THERMO Spoken Here! ~ J. Pohl © ( E1120~1/15) | ( E1340 - Trans-Alaska Pipeline) |

All engineering systems consist of matter the simplest property of which is mass. There is a general equation that "accounts" for system mass and all manners of its behavior (the system being correctly specified, of course). Logically we name that system equation after its property, the Mass Equation. The Mass Equation is an implicit, first order, differential equation with system mass as the dependent variable and time as the independent variable. This form is often called the rate-form. The equation has two types of terms, each potentially time dependent.

The position in the equation, left-of-equality, is reserved for system changes expressed as the derivative of the system mass. Generally this is one term, m(t) for a stationary mass. More terms might be needed when the mass boundary moves. Equation positions right-of-equality are reserved for "flux" or "transfer" terms which represent mass flow across the system boundary. The sign convention is "plus" for a mass flow which (in the absence of other effects) causes the mass of the system to increase (to become greater as time proceeds). Signs along with subscripts "in" and "out" are redundant but helpful.

(1)
The ”Mass Equation“ applies to every thermodynamic analysis. |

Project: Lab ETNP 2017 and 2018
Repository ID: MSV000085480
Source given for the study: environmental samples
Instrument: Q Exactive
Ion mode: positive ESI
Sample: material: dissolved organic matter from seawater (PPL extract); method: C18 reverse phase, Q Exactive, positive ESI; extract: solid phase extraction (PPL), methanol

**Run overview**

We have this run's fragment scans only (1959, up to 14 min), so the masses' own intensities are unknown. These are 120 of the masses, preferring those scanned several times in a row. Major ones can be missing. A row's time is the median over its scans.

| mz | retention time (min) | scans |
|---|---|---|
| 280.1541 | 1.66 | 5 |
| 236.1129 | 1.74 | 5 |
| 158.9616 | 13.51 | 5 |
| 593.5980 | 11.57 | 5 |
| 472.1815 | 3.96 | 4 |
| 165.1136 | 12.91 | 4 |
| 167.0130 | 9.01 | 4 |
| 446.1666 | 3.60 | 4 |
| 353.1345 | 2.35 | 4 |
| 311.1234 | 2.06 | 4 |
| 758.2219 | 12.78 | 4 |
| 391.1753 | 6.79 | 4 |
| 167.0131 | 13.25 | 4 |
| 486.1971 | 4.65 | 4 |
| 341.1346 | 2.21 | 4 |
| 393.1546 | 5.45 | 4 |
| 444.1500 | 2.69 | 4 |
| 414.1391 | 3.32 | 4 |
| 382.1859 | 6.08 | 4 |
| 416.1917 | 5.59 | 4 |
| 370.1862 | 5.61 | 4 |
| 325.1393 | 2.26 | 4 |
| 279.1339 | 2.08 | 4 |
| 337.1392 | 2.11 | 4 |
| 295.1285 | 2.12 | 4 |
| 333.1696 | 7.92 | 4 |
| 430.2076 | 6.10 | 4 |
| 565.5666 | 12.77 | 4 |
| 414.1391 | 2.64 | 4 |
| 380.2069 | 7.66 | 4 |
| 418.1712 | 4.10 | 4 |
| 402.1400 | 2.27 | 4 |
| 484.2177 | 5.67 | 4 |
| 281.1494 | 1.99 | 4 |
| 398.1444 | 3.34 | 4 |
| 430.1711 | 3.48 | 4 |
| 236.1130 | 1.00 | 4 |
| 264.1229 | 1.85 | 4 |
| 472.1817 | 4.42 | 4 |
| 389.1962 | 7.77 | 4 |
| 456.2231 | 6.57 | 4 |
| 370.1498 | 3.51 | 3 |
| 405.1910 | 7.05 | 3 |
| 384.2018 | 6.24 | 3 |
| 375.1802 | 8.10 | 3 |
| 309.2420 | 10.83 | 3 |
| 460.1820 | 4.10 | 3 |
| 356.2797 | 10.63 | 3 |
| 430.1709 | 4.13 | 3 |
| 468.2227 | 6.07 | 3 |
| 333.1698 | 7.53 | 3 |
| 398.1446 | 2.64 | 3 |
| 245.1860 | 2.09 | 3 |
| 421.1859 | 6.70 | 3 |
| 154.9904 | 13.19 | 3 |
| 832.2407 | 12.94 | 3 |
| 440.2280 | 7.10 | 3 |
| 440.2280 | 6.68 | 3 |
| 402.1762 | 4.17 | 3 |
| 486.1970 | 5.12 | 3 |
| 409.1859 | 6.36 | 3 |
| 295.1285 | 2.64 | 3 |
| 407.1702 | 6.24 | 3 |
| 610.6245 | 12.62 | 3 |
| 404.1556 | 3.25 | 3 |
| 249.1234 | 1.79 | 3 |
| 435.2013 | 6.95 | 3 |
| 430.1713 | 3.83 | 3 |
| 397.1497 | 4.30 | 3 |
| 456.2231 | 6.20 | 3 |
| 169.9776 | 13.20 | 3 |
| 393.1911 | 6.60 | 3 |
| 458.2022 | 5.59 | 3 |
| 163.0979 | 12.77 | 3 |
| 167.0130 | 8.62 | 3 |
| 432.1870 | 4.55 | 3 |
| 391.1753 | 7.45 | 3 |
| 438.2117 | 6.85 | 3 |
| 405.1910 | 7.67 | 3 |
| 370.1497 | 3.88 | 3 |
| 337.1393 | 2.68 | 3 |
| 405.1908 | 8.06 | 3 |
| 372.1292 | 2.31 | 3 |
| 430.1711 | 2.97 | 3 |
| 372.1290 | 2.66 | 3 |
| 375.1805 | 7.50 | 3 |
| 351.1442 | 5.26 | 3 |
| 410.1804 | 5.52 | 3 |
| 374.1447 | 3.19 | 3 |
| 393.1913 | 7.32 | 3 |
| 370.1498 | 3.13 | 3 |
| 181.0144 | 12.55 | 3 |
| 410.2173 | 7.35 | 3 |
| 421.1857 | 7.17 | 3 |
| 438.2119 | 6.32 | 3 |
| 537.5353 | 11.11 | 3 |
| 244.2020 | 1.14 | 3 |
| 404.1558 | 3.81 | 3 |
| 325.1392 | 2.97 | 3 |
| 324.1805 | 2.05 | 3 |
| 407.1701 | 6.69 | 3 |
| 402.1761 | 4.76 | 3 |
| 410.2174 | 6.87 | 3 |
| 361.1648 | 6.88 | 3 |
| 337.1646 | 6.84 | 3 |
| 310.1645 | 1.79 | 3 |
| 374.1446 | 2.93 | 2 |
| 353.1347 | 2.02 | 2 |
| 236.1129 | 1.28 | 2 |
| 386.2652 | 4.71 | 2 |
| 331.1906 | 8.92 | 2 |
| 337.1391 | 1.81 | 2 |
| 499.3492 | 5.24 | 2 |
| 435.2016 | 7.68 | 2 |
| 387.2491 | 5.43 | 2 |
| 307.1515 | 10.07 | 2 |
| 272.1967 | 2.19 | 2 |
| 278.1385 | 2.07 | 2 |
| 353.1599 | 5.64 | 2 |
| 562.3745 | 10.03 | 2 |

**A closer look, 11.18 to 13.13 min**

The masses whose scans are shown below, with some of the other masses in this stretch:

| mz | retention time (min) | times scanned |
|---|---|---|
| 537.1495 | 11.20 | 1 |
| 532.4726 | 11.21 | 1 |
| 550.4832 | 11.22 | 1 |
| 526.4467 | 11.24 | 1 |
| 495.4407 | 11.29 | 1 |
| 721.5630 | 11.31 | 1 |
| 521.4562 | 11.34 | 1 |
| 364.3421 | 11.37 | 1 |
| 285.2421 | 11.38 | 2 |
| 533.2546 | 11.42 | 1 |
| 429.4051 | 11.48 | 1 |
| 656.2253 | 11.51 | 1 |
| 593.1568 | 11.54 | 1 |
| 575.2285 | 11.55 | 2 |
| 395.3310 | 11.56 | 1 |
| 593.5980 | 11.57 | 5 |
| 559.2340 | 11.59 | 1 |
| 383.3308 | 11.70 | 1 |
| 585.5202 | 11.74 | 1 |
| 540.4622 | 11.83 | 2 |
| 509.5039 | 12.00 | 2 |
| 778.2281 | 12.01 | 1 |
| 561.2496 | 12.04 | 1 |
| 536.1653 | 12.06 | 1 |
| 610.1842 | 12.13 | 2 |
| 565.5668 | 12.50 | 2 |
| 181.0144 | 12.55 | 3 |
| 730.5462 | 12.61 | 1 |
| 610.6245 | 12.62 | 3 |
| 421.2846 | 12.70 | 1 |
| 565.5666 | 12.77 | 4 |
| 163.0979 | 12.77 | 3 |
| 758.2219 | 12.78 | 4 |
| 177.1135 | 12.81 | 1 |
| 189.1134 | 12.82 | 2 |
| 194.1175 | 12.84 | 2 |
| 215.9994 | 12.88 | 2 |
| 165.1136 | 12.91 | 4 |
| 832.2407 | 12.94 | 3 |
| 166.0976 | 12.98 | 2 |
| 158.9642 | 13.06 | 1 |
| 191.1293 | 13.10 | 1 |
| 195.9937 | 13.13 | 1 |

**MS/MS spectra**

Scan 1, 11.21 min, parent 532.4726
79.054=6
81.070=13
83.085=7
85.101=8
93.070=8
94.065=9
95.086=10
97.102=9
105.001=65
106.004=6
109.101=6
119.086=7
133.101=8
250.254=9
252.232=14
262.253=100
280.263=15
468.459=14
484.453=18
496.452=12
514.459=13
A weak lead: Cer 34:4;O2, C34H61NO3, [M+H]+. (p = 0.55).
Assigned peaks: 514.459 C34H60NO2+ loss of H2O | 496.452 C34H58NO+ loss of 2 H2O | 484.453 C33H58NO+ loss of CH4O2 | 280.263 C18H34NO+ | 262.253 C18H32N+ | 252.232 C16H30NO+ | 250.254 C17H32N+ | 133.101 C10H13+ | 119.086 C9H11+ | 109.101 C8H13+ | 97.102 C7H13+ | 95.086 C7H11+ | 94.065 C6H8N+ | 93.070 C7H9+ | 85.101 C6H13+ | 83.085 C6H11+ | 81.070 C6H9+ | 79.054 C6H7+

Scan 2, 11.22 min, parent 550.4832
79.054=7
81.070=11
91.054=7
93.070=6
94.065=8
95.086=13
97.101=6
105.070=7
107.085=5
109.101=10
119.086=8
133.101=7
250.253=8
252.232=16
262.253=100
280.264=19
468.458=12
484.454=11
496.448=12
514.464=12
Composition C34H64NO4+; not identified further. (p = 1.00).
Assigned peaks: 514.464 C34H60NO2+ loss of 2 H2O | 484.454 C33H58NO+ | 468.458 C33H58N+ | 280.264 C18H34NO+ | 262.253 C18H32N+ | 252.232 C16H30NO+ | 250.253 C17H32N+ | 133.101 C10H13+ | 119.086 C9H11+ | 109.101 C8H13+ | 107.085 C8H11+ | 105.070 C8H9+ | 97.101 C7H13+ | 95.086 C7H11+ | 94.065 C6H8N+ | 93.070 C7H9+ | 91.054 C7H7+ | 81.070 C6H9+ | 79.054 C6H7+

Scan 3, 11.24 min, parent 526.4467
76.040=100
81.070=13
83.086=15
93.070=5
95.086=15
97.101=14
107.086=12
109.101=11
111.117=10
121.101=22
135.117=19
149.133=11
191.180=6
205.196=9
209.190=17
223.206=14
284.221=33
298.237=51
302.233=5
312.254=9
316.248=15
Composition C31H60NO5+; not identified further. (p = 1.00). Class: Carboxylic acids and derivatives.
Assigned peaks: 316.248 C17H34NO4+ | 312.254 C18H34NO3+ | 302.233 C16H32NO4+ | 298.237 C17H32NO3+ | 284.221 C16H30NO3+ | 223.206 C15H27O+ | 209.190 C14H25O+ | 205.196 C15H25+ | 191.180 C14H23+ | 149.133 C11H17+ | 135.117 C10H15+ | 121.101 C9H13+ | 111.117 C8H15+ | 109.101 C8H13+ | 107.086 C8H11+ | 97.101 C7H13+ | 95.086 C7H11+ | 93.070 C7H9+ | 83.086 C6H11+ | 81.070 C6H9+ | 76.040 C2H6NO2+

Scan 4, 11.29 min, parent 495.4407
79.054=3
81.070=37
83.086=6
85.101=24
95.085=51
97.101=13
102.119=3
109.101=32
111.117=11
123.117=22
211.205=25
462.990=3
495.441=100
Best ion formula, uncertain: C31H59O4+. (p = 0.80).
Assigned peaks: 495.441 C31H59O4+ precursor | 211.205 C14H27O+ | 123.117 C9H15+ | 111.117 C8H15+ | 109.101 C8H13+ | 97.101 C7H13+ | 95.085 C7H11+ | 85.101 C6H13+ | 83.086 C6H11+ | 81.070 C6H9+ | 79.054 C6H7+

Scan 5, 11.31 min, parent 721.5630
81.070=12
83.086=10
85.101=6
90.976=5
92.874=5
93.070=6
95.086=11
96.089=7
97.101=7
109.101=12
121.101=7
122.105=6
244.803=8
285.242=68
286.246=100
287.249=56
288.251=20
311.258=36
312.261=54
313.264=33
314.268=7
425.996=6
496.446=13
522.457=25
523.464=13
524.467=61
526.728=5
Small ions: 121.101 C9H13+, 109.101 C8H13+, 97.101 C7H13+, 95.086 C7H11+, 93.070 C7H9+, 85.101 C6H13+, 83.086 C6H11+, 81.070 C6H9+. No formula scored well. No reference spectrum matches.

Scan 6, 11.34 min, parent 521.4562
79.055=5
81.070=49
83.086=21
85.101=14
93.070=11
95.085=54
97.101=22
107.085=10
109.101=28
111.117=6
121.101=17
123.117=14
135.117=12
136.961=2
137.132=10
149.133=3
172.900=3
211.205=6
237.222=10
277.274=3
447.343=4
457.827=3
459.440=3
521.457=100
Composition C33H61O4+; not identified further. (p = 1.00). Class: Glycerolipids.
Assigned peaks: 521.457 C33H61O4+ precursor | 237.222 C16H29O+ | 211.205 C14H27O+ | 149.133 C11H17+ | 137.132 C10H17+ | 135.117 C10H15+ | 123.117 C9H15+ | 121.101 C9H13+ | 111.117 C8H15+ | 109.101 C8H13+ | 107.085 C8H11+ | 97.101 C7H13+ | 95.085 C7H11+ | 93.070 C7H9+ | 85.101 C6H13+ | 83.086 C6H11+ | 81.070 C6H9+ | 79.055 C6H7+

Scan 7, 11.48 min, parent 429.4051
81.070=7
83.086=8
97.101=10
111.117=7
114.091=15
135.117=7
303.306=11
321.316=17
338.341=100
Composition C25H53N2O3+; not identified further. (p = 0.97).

The mathematical form of the term left-of-equality, **dm(t)/dt**, is the typical derivative from calculus. Its variables can be separated; it can be integrated. However the form of terms right-of-equality is engineering math, not calculus. The units are the same (left and right) but right-side terms do not permit separation of variables.

The above equation represents the general idea of mass and space. Applications of the idea are complicated by "how the mass moves" and the spatial perspective selected. In its use the equation must be specialized to the physics of the case. And since the equation describes only "changes," an initial condition might be needed for a complete solution to be obtained.

(2) Constant mass. |

For a system with constant mass but with "change-of-volume" expected we would write:

(3)
Constant mass with constant density. |

If density is not constant the left term might be written as:

(4)
Constant mass with variable density and space. |

The terms "right-of-equality," called mass flows, are instantaneous changes, as is **dm(t)/dt** (for the system), but these changes are not derivatives from calculus. Engineers often refer to the terms as being **"m-dot"** in nature where the dot denotes mass flow across a boundary.
These terms can be expressed in terms of the density, flow velocity (a vector) and area of entrance (or exit) which is also a vector. In our cases (to start simply) it is assumed that the fluid velocity at all entrances and exits is directed perpendicular to the "area" at their mutual locations on system boundaries.

(5)
Mass flux expressed in terms of local properties at the system boundary. |

Little remains to be said here. The examples that follow span the range of "typical" applications of the Mass Equation.

All engineering systems consist of matter the simplest property of which is mass. There is a general equation that "accounts" for system mass and all manners of its behavior (the system being correctly specified, of course). Logically we name that system equation after its property, the Mass Equation. The Mass Equation is an implicit, first order, differential equation with system mass as the dependent variable and time as the independent variable. This form is often called the rate-form. The equation has two types of terms, each potentially time dependent.

Premise presently unwritted!